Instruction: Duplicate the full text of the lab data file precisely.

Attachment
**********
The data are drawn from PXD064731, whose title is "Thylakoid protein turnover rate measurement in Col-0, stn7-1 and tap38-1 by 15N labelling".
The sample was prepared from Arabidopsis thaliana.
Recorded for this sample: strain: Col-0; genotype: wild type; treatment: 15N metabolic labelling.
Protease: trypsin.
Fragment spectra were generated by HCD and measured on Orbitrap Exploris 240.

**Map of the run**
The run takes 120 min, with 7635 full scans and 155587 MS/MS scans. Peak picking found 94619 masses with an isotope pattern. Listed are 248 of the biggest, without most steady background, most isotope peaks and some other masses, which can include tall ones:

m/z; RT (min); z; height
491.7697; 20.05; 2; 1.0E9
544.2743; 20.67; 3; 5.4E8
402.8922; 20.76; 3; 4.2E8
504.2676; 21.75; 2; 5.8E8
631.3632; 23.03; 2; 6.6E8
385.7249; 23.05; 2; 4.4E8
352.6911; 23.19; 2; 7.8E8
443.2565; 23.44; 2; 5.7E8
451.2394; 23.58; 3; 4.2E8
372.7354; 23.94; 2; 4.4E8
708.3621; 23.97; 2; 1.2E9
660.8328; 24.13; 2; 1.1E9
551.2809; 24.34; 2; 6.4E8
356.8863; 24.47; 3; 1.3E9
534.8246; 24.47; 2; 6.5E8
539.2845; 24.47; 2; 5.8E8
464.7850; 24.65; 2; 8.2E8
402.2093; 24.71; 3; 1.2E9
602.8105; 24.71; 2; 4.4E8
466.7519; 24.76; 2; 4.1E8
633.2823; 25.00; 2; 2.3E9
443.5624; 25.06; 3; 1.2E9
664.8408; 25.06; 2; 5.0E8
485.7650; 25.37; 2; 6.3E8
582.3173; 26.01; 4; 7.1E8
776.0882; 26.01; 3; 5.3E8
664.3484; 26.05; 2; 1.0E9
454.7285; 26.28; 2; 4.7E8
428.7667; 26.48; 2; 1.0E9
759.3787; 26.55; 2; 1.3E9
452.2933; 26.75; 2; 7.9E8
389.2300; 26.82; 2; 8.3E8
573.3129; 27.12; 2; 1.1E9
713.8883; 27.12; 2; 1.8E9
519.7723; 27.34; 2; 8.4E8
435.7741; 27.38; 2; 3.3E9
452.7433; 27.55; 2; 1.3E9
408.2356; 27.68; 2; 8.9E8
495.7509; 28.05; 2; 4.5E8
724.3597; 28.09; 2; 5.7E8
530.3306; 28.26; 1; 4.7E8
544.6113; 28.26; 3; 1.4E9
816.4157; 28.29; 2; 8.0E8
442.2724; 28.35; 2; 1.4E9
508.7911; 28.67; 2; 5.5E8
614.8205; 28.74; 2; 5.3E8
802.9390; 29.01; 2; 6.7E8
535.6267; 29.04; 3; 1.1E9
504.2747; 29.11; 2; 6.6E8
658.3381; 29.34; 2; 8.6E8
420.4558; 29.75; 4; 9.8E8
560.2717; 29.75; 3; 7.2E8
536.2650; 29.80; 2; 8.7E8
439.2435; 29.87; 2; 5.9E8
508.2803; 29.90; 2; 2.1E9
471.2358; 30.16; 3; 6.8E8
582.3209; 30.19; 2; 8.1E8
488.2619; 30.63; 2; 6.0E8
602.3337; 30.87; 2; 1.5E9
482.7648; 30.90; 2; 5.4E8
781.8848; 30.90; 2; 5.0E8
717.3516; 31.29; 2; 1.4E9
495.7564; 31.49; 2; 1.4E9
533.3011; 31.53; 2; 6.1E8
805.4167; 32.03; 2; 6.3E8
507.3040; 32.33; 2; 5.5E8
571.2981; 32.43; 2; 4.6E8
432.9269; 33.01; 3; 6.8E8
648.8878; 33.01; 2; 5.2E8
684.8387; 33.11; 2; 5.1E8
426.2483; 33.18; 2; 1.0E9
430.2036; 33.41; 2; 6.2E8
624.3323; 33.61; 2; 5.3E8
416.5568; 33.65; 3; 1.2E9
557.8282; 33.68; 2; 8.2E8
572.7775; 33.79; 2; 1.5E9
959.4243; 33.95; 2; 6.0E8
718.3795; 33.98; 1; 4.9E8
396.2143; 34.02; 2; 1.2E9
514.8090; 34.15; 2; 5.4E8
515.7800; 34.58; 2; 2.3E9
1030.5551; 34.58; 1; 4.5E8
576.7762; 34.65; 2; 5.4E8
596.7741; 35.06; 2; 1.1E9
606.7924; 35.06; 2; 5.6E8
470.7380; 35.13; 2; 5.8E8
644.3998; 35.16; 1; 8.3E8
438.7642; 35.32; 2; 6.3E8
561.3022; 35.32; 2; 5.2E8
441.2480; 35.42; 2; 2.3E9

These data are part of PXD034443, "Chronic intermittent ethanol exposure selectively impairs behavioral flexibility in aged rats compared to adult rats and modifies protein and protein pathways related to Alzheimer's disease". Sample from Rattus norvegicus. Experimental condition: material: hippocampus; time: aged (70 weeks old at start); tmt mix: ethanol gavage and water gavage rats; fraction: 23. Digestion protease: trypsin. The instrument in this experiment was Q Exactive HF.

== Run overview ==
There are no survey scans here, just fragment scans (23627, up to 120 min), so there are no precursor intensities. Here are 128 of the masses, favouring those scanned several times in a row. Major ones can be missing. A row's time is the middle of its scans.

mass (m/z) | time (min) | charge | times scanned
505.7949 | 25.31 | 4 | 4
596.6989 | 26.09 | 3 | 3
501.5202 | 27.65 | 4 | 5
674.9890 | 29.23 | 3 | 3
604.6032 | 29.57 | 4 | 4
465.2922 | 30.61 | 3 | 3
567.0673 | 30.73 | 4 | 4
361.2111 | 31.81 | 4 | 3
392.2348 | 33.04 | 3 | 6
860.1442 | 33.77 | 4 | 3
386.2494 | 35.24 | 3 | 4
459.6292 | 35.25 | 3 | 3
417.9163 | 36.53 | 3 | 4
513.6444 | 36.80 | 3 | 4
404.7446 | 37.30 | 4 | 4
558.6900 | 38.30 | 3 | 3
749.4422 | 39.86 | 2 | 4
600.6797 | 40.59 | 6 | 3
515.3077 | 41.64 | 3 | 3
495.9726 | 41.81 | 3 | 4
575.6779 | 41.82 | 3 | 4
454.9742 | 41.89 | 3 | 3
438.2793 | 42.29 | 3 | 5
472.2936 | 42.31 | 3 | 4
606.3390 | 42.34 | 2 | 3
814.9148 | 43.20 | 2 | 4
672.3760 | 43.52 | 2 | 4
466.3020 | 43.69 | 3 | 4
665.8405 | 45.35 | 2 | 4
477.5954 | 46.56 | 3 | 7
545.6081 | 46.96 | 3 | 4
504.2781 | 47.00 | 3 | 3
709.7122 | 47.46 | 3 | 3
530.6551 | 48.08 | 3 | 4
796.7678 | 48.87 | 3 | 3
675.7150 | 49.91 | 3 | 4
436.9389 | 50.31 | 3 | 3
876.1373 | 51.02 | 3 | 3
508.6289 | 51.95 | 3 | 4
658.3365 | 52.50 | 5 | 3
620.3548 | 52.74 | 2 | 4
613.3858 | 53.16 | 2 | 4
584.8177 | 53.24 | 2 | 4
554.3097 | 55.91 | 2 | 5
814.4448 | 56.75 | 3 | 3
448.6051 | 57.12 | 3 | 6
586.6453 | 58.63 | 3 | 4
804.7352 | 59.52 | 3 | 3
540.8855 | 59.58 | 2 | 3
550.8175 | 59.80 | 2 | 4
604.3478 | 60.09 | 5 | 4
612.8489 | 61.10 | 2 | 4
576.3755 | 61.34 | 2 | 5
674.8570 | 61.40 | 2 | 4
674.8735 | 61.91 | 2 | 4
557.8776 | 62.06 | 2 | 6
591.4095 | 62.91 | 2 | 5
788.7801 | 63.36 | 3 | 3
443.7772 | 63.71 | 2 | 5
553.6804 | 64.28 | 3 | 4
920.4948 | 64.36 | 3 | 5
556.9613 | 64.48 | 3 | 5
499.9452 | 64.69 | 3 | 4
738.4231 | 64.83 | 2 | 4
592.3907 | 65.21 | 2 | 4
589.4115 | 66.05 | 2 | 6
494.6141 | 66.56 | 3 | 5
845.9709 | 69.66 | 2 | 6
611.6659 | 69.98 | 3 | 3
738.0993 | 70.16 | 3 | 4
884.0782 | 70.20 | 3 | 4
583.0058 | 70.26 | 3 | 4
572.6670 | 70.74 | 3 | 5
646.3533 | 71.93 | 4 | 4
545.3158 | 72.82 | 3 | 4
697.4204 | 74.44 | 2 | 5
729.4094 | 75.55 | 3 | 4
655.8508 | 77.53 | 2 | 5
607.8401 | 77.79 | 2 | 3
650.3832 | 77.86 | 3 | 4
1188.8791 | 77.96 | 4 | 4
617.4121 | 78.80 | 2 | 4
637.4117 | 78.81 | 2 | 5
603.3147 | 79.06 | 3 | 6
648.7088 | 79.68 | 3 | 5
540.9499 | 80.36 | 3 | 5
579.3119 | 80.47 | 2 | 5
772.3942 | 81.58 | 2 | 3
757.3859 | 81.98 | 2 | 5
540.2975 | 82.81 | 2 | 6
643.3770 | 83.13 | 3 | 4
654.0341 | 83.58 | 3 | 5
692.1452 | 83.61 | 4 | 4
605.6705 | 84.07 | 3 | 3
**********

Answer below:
The data are drawn from PXD064731, whose title is "Thylakoid protein turnover rate measurement in Col-0, stn7-1 and tap38-1 by 15N labelling".
The sample was prepared from Arabidopsis thaliana.
Recorded for this sample: strain: Col-0; genotype: wild type; treatment: 15N metabolic labelling.
Protease: trypsin.
Fragment spectra were generated by HCD and measured on Orbitrap Exploris 240.

**Map of the run**
The run takes 120 min, with 7635 full scans and 155587 MS/MS scans. Peak picking found 94619 masses with an isotope pattern. Listed are 248 of the biggest, without most steady background, most isotope peaks and some other masses, which can include tall ones:

m/z; RT (min); z; height
491.7697; 20.05; 2; 1.0E9
544.2743; 20.67; 3; 5.4E8
402.8922; 20.76; 3; 4.2E8
504.2676; 21.75; 2; 5.8E8
631.3632; 23.03; 2; 6.6E8
385.7249; 23.05; 2; 4.4E8
352.6911; 23.19; 2; 7.8E8
443.2565; 23.44; 2; 5.7E8
451.2394; 23.58; 3; 4.2E8
372.7354; 23.94; 2; 4.4E8
708.3621; 23.97; 2; 1.2E9
660.8328; 24.13; 2; 1.1E9
551.2809; 24.34; 2; 6.4E8
356.8863; 24.47; 3; 1.3E9
534.8246; 24.47; 2; 6.5E8
539.2845; 24.47; 2; 5.8E8
464.7850; 24.65; 2; 8.2E8
402.2093; 24.71; 3; 1.2E9
602.8105; 24.71; 2; 4.4E8
466.7519; 24.76; 2; 4.1E8
633.2823; 25.00; 2; 2.3E9
443.5624; 25.06; 3; 1.2E9
664.8408; 25.06; 2; 5.0E8
485.7650; 25.37; 2; 6.3E8
582.3173; 26.01; 4; 7.1E8
776.0882; 26.01; 3; 5.3E8
664.3484; 26.05; 2; 1.0E9
454.7285; 26.28; 2; 4.7E8
428.7667; 26.48; 2; 1.0E9
759.3787; 26.55; 2; 1.3E9
452.2933; 26.75; 2; 7.9E8
389.2300; 26.82; 2; 8.3E8
573.3129; 27.12; 2; 1.1E9
713.8883; 27.12; 2; 1.8E9
519.7723; 27.34; 2; 8.4E8
435.7741; 27.38; 2; 3.3E9
452.7433; 27.55; 2; 1.3E9
408.2356; 27.68; 2; 8.9E8
495.7509; 28.05; 2; 4.5E8
724.3597; 28.09; 2; 5.7E8
530.3306; 28.26; 1; 4.7E8
544.6113; 28.26; 3; 1.4E9
816.4157; 28.29; 2; 8.0E8
442.2724; 28.35; 2; 1.4E9
508.7911; 28.67; 2; 5.5E8
614.8205; 28.74; 2; 5.3E8
802.9390; 29.01; 2; 6.7E8
535.6267; 29.04; 3; 1.1E9
504.2747; 29.11; 2; 6.6E8
658.3381; 29.34; 2; 8.6E8
420.4558; 29.75; 4; 9.8E8
560.2717; 29.75; 3; 7.2E8
536.2650; 29.80; 2; 8.7E8
439.2435; 29.87; 2; 5.9E8
508.2803; 29.90; 2; 2.1E9
471.2358; 30.16; 3; 6.8E8
582.3209; 30.19; 2; 8.1E8
488.2619; 30.63; 2; 6.0E8
602.3337; 30.87; 2; 1.5E9
482.7648; 30.90; 2; 5.4E8
781.8848; 30.90; 2; 5.0E8
717.3516; 31.29; 2; 1.4E9
495.7564; 31.49; 2; 1.4E9
533.3011; 31.53; 2; 6.1E8
805.4167; 32.03; 2; 6.3E8
507.3040; 32.33; 2; 5.5E8
571.2981; 32.43; 2; 4.6E8
432.9269; 33.01; 3; 6.8E8
648.8878; 33.01; 2; 5.2E8
684.8387; 33.11; 2; 5.1E8
426.2483; 33.18; 2; 1.0E9
430.2036; 33.41; 2; 6.2E8
624.3323; 33.61; 2; 5.3E8
416.5568; 33.65; 3; 1.2E9
557.8282; 33.68; 2; 8.2E8
572.7775; 33.79; 2; 1.5E9
959.4243; 33.95; 2; 6.0E8
718.3795; 33.98; 1; 4.9E8
396.2143; 34.02; 2; 1.2E9
514.8090; 34.15; 2; 5.4E8
515.7800; 34.58; 2; 2.3E9
1030.5551; 34.58; 1; 4.5E8
576.7762; 34.65; 2; 5.4E8
596.7741; 35.06; 2; 1.1E9
606.7924; 35.06; 2; 5.6E8
470.7380; 35.13; 2; 5.8E8
644.3998; 35.16; 1; 8.3E8
438.7642; 35.32; 2; 6.3E8
561.3022; 35.32; 2; 5.2E8
441.2480; 35.42; 2; 2.3E9

These data are part of PXD034443, "Chronic intermittent ethanol exposure selectively impairs behavioral flexibility in aged rats compared to adult rats and modifies protein and protein pathways related to Alzheimer's disease". Sample from Rattus norvegicus. Experimental condition: material: hippocampus; time: aged (70 weeks old at start); tmt mix: ethanol gavage and water gavage rats; fraction: 23. Digestion protease: trypsin. The instrument in this experiment was Q Exactive HF.

== Run overview ==
There are no survey scans here, just fragment scans (23627, up to 120 min), so there are no precursor intensities. Here are 128 of the masses, favouring those scanned several times in a row. Major ones can be missing. A row's time is the middle of its scans.

mass (m/z) | time (min) | charge | times scanned
505.7949 | 25.31 | 4 | 4
596.6989 | 26.09 | 3 | 3
501.5202 | 27.65 | 4 | 5
674.9890 | 29.23 | 3 | 3
604.6032 | 29.57 | 4 | 4
465.2922 | 30.61 | 3 | 3
567.0673 | 30.73 | 4 | 4
361.2111 | 31.81 | 4 | 3
392.2348 | 33.04 | 3 | 6
860.1442 | 33.77 | 4 | 3
386.2494 | 35.24 | 3 | 4
459.6292 | 35.25 | 3 | 3
417.9163 | 36.53 | 3 | 4
513.6444 | 36.80 | 3 | 4
404.7446 | 37.30 | 4 | 4
558.6900 | 38.30 | 3 | 3
749.4422 | 39.86 | 2 | 4
600.6797 | 40.59 | 6 | 3
515.3077 | 41.64 | 3 | 3
495.9726 | 41.81 | 3 | 4
575.6779 | 41.82 | 3 | 4
454.9742 | 41.89 | 3 | 3
438.2793 | 42.29 | 3 | 5
472.2936 | 42.31 | 3 | 4
606.3390 | 42.34 | 2 | 3
814.9148 | 43.20 | 2 | 4
672.3760 | 43.52 | 2 | 4
466.3020 | 43.69 | 3 | 4
665.8405 | 45.35 | 2 | 4
477.5954 | 46.56 | 3 | 7
545.6081 | 46.96 | 3 | 4
504.2781 | 47.00 | 3 | 3
709.7122 | 47.46 | 3 | 3
530.6551 | 48.08 | 3 | 4
796.7678 | 48.87 | 3 | 3
675.7150 | 49.91 | 3 | 4
436.9389 | 50.31 | 3 | 3
876.1373 | 51.02 | 3 | 3
508.6289 | 51.95 | 3 | 4
658.3365 | 52.50 | 5 | 3
620.3548 | 52.74 | 2 | 4
613.3858 | 53.16 | 2 | 4
584.8177 | 53.24 | 2 | 4
554.3097 | 55.91 | 2 | 5
814.4448 | 56.75 | 3 | 3
448.6051 | 57.12 | 3 | 6
586.6453 | 58.63 | 3 | 4
804.7352 | 59.52 | 3 | 3
540.8855 | 59.58 | 2 | 3
550.8175 | 59.80 | 2 | 4
604.3478 | 60.09 | 5 | 4
612.8489 | 61.10 | 2 | 4
576.3755 | 61.34 | 2 | 5
674.8570 | 61.40 | 2 | 4
674.8735 | 61.91 | 2 | 4
557.8776 | 62.06 | 2 | 6
591.4095 | 62.91 | 2 | 5
788.7801 | 63.36 | 3 | 3
443.7772 | 63.71 | 2 | 5
553.6804 | 64.28 | 3 | 4
920.4948 | 64.36 | 3 | 5
556.9613 | 64.48 | 3 | 5
499.9452 | 64.69 | 3 | 4
738.4231 | 64.83 | 2 | 4
592.3907 | 65.21 | 2 | 4
589.4115 | 66.05 | 2 | 6
494.6141 | 66.56 | 3 | 5
845.9709 | 69.66 | 2 | 6
611.6659 | 69.98 | 3 | 3
738.0993 | 70.16 | 3 | 4
884.0782 | 70.20 | 3 | 4
583.0058 | 70.26 | 3 | 4
572.6670 | 70.74 | 3 | 5
646.3533 | 71.93 | 4 | 4
545.3158 | 72.82 | 3 | 4
697.4204 | 74.44 | 2 | 5
729.4094 | 75.55 | 3 | 4
655.8508 | 77.53 | 2 | 5
607.8401 | 77.79 | 2 | 3
650.3832 | 77.86 | 3 | 4
1188.8791 | 77.96 | 4 | 4
617.4121 | 78.80 | 2 | 4
637.4117 | 78.81 | 2 | 5
603.3147 | 79.06 | 3 | 6
648.7088 | 79.68 | 3 | 5
540.9499 | 80.36 | 3 | 5
579.3119 | 80.47 | 2 | 5
772.3942 | 81.58 | 2 | 3
757.3859 | 81.98 | 2 | 5
540.2975 | 82.81 | 2 | 6
643.3770 | 83.13 | 3 | 4
654.0341 | 83.58 | 3 | 5
692.1452 | 83.61 | 4 | 4
605.6705 | 84.07 | 3 | 3